As a general practitioner (GP) you can refer our clients to an allied health provider if they have a clinical need. You will need to follow the treatment cycle. The treatment cycle reinforces your key role as our client’s care coordinator.
Known as the treatment cycle, this is a way to refer our clients to allied health providers. A referral to an allied health provider will last either 12 sessions or 1 year, whichever ends first. Clients can have as many treatment cycles as you decide are clinically necessary. These arrangements ensure the health care is the most appropriate for our client’s needs.
As our client's GP, you will work with our client to find the most appropriate allied health provider.
You will refer our client to the allied health provider who can both:
- meet our client's clinical needs
- meet our client's treatment goals
Allied health services covered by the treatment cycle are:
- clinical psychology
- diabetes education
- exercise physiology
- occupational therapy
- occupational therapy (mental health)
- orthotic services
- social work
- social work (mental health)
- speech pathology
You should talk with your client about their health and wellness goals. If an allied health provider will help your client reach their goals, you can still refer them to either:
- an individual allied health provider
- an allied health practice
Your referral should specify the condition or conditions that the provider will treat.
You can still refer clients to different providers when they need it. A client can have a treatment cycle with more than 1 provider at a time.
You may need to write a new referral if our client has had a long break between treatments. The allied health provider will determine if our client needs a new referral.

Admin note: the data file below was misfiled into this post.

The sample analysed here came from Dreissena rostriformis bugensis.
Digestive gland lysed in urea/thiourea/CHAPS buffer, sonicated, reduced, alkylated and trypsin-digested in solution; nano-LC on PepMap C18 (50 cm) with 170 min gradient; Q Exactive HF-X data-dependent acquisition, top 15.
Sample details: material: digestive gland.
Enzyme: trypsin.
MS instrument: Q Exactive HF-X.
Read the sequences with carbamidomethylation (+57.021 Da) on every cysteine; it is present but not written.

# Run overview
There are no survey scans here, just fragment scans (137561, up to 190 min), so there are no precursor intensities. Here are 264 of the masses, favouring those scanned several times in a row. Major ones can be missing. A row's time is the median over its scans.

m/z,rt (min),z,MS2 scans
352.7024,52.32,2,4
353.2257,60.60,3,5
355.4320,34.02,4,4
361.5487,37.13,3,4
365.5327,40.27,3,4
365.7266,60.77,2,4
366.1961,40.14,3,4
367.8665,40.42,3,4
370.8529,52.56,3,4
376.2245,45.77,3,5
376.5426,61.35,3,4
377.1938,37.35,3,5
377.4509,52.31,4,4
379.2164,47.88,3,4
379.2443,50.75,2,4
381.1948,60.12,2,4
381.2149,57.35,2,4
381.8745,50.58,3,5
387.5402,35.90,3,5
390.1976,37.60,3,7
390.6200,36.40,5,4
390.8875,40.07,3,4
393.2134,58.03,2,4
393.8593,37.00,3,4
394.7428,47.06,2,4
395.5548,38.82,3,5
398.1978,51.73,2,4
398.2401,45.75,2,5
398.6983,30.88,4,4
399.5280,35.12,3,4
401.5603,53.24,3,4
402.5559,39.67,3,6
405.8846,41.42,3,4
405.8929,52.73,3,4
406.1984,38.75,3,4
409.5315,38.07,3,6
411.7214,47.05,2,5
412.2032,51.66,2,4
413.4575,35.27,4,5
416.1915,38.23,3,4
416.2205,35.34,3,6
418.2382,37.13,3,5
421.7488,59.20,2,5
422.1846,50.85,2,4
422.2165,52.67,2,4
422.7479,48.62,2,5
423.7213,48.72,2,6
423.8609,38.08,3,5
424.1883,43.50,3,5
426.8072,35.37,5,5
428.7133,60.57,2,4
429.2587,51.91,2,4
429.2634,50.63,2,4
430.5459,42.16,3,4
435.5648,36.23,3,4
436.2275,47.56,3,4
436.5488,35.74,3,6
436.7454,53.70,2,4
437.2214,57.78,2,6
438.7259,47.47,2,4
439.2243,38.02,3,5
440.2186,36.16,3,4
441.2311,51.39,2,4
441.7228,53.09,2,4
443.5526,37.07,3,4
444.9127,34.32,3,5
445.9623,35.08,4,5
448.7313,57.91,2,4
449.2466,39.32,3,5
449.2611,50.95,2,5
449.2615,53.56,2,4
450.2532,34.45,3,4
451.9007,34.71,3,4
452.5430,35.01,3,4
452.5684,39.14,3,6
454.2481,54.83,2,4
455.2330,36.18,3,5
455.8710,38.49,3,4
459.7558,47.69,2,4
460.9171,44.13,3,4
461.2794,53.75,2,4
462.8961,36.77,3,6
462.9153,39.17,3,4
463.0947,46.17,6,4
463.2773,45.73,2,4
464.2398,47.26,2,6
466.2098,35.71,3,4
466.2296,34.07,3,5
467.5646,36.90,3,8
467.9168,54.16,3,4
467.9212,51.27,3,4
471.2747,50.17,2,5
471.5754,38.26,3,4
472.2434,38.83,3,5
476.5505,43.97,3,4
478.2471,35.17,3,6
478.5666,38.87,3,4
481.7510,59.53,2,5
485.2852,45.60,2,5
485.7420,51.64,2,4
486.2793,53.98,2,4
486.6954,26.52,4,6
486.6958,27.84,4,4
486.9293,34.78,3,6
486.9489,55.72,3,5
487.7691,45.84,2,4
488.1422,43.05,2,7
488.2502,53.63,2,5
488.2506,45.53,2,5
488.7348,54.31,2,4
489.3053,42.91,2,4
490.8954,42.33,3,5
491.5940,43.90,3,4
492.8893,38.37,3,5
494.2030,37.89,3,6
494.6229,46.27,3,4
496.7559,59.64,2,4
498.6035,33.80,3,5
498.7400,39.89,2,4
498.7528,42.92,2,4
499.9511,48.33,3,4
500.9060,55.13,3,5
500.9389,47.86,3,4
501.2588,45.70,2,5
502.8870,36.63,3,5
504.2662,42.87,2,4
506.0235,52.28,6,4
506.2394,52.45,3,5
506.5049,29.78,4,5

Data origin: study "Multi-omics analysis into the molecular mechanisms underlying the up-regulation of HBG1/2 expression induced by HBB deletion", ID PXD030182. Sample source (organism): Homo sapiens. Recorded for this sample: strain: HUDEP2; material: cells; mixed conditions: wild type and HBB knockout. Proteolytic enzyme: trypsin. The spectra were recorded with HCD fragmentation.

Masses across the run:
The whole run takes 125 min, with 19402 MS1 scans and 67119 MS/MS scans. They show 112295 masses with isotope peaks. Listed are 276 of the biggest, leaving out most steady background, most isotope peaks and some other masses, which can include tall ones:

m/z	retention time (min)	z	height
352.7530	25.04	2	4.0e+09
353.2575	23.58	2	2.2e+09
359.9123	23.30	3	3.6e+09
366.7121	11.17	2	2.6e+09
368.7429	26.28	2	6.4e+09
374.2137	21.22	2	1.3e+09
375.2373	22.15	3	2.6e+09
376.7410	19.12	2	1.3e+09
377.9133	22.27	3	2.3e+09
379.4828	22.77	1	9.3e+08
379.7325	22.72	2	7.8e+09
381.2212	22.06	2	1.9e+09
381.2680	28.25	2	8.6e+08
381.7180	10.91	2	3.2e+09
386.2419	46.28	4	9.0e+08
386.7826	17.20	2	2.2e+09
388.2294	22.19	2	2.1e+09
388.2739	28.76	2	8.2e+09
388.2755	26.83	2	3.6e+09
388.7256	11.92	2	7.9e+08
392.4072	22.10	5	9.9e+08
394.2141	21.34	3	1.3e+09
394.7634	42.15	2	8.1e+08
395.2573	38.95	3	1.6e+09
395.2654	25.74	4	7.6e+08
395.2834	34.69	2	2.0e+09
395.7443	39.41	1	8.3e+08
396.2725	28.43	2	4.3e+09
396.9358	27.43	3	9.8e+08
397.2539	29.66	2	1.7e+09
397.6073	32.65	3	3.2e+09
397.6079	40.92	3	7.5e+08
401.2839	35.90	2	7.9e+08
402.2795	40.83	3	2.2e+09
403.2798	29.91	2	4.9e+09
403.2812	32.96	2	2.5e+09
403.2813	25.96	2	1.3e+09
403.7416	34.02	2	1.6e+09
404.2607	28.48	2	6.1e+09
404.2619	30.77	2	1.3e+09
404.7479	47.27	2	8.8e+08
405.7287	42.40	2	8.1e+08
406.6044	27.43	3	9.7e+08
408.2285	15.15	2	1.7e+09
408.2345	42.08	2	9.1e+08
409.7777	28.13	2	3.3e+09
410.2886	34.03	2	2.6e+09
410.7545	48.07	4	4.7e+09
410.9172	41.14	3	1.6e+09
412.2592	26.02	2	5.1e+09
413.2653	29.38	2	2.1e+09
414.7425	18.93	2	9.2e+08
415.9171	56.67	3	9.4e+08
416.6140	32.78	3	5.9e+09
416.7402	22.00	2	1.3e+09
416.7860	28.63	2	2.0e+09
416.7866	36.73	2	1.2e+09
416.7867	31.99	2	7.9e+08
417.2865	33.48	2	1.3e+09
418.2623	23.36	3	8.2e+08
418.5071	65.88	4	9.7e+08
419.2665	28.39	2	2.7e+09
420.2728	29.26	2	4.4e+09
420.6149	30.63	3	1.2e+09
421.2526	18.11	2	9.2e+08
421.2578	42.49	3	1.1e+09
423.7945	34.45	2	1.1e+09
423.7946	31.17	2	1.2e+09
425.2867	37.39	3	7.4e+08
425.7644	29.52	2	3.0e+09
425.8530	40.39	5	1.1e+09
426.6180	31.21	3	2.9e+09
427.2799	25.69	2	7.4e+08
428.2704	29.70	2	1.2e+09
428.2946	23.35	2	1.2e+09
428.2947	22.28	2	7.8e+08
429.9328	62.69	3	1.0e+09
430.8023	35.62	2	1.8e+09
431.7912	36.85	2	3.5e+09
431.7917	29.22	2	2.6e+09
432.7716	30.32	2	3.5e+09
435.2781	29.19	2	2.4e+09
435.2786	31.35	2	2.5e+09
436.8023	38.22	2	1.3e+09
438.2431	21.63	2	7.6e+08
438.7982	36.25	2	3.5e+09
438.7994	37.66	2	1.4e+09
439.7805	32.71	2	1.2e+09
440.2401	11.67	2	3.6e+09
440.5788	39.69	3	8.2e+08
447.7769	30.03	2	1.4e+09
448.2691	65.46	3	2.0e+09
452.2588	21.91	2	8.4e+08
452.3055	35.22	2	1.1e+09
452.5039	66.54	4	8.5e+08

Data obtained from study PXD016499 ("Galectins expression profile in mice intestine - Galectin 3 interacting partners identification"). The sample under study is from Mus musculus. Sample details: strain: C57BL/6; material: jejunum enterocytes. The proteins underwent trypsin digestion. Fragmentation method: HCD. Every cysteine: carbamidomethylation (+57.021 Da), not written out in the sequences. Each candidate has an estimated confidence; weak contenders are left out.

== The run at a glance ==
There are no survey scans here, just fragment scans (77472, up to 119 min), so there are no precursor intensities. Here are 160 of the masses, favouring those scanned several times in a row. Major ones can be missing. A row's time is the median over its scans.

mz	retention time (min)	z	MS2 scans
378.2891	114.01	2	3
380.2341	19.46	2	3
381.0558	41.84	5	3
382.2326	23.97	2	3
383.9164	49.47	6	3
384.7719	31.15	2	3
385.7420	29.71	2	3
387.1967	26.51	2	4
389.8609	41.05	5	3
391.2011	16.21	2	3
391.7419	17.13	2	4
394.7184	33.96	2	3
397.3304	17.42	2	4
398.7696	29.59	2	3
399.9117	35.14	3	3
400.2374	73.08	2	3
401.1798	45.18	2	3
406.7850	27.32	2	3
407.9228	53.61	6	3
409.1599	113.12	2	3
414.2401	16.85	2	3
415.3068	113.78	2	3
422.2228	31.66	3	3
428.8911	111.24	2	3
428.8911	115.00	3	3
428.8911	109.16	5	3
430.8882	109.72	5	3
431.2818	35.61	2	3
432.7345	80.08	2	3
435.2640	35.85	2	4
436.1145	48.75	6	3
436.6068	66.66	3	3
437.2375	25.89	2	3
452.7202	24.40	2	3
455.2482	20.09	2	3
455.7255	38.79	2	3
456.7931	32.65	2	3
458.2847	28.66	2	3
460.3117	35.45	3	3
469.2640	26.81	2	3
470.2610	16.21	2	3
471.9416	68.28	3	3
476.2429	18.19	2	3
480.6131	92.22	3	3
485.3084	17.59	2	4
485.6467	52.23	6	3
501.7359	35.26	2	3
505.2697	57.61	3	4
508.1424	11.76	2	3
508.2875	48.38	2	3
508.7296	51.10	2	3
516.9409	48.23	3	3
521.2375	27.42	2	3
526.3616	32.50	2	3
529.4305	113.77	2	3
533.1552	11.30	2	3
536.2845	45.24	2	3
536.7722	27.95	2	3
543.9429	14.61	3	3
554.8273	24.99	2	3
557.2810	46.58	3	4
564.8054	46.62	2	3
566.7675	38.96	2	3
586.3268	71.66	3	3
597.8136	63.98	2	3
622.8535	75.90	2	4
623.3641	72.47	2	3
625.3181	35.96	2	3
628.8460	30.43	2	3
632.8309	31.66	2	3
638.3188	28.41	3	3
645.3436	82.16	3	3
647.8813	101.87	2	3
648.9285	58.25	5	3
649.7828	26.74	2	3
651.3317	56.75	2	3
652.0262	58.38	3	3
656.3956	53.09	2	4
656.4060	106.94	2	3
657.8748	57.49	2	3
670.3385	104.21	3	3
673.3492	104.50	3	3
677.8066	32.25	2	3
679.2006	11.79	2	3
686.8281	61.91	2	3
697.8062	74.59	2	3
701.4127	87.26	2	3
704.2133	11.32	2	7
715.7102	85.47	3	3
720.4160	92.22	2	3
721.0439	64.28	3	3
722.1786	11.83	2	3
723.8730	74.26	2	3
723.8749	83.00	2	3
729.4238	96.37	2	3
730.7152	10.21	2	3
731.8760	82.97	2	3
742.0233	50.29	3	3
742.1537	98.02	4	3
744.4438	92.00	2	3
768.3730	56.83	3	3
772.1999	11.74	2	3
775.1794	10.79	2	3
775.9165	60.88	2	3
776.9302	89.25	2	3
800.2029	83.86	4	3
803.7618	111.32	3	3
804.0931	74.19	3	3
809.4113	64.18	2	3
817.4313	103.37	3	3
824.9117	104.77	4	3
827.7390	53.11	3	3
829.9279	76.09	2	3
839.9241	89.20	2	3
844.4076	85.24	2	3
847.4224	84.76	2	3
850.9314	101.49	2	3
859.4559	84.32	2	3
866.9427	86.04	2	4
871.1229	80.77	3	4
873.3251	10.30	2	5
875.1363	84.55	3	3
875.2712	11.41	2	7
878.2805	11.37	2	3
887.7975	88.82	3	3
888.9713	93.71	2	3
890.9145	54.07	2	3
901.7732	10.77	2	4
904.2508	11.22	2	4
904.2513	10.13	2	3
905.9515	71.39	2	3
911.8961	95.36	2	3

When the treatment ends, the allied health care provider will send you an end of cycle report.
Based on the report from the allied health provider, you and our client may decide that:
- our client needs another treatment cycle
- our client does not need another treatment cycle
If our client needs another treatment cycle, you can write them another referral and the cycle begins again.
Clients can have as many treatment cycles as you decide are clinically necessary.
The allied health professional may send the end of cycle report to you earlier if our client:
- has treatment appointments close together
- lives in a remote area
This allows time for you to review the report before our client’s next appointment.
Our client may need less than the full 12 treatments. In that case, the provider can prepare the report after at least 2 treatments.
The treatment cycle does not apply to clients with a Totally and Permanently Incapacitated (TPI) Gold Card when you refer them to either:
- exercise physiology services
The treatment cycle will apply if you refer a TPI client to other allied health services, such as:
- occupational therapy
Some clients may benefit from a more tailored referral arrangement specific to their needs. This is done through the At Risk Client Framework.
A client may benefit from the At Risk Client Framework if they have all or some of the following factors:
- complex psychosocial factors
- severe health needs
- severe functional impairment
Under the framework, clients can have tailored arrangements for 3, 6 or 12 months. You could also refer our client to the Coordinated Veterans's Care (CVC) Program.
If you believe your client needs extra treatment, you will need to:
The assessment form is not a request. We do not need to approve it before you can refer your client to a health provider.
At the end of our client's referral period, you should review their condition to determine:
- whether another tailored arrangement is appropriate; or
- whether they should return to the treatment cycle requirements
If you believe our client should remain on the framework, you will need to submit another form.
More information is available in the following documents:
We have published a number of resources to help you to understand and explain the treatment cycle.
Leaflets for our clients are also available:
We sent this to GPs who have treated a DVA client during 2019:
Treatment cycle resources
Visit Notes for providers for up to date Notes for General Practitioners.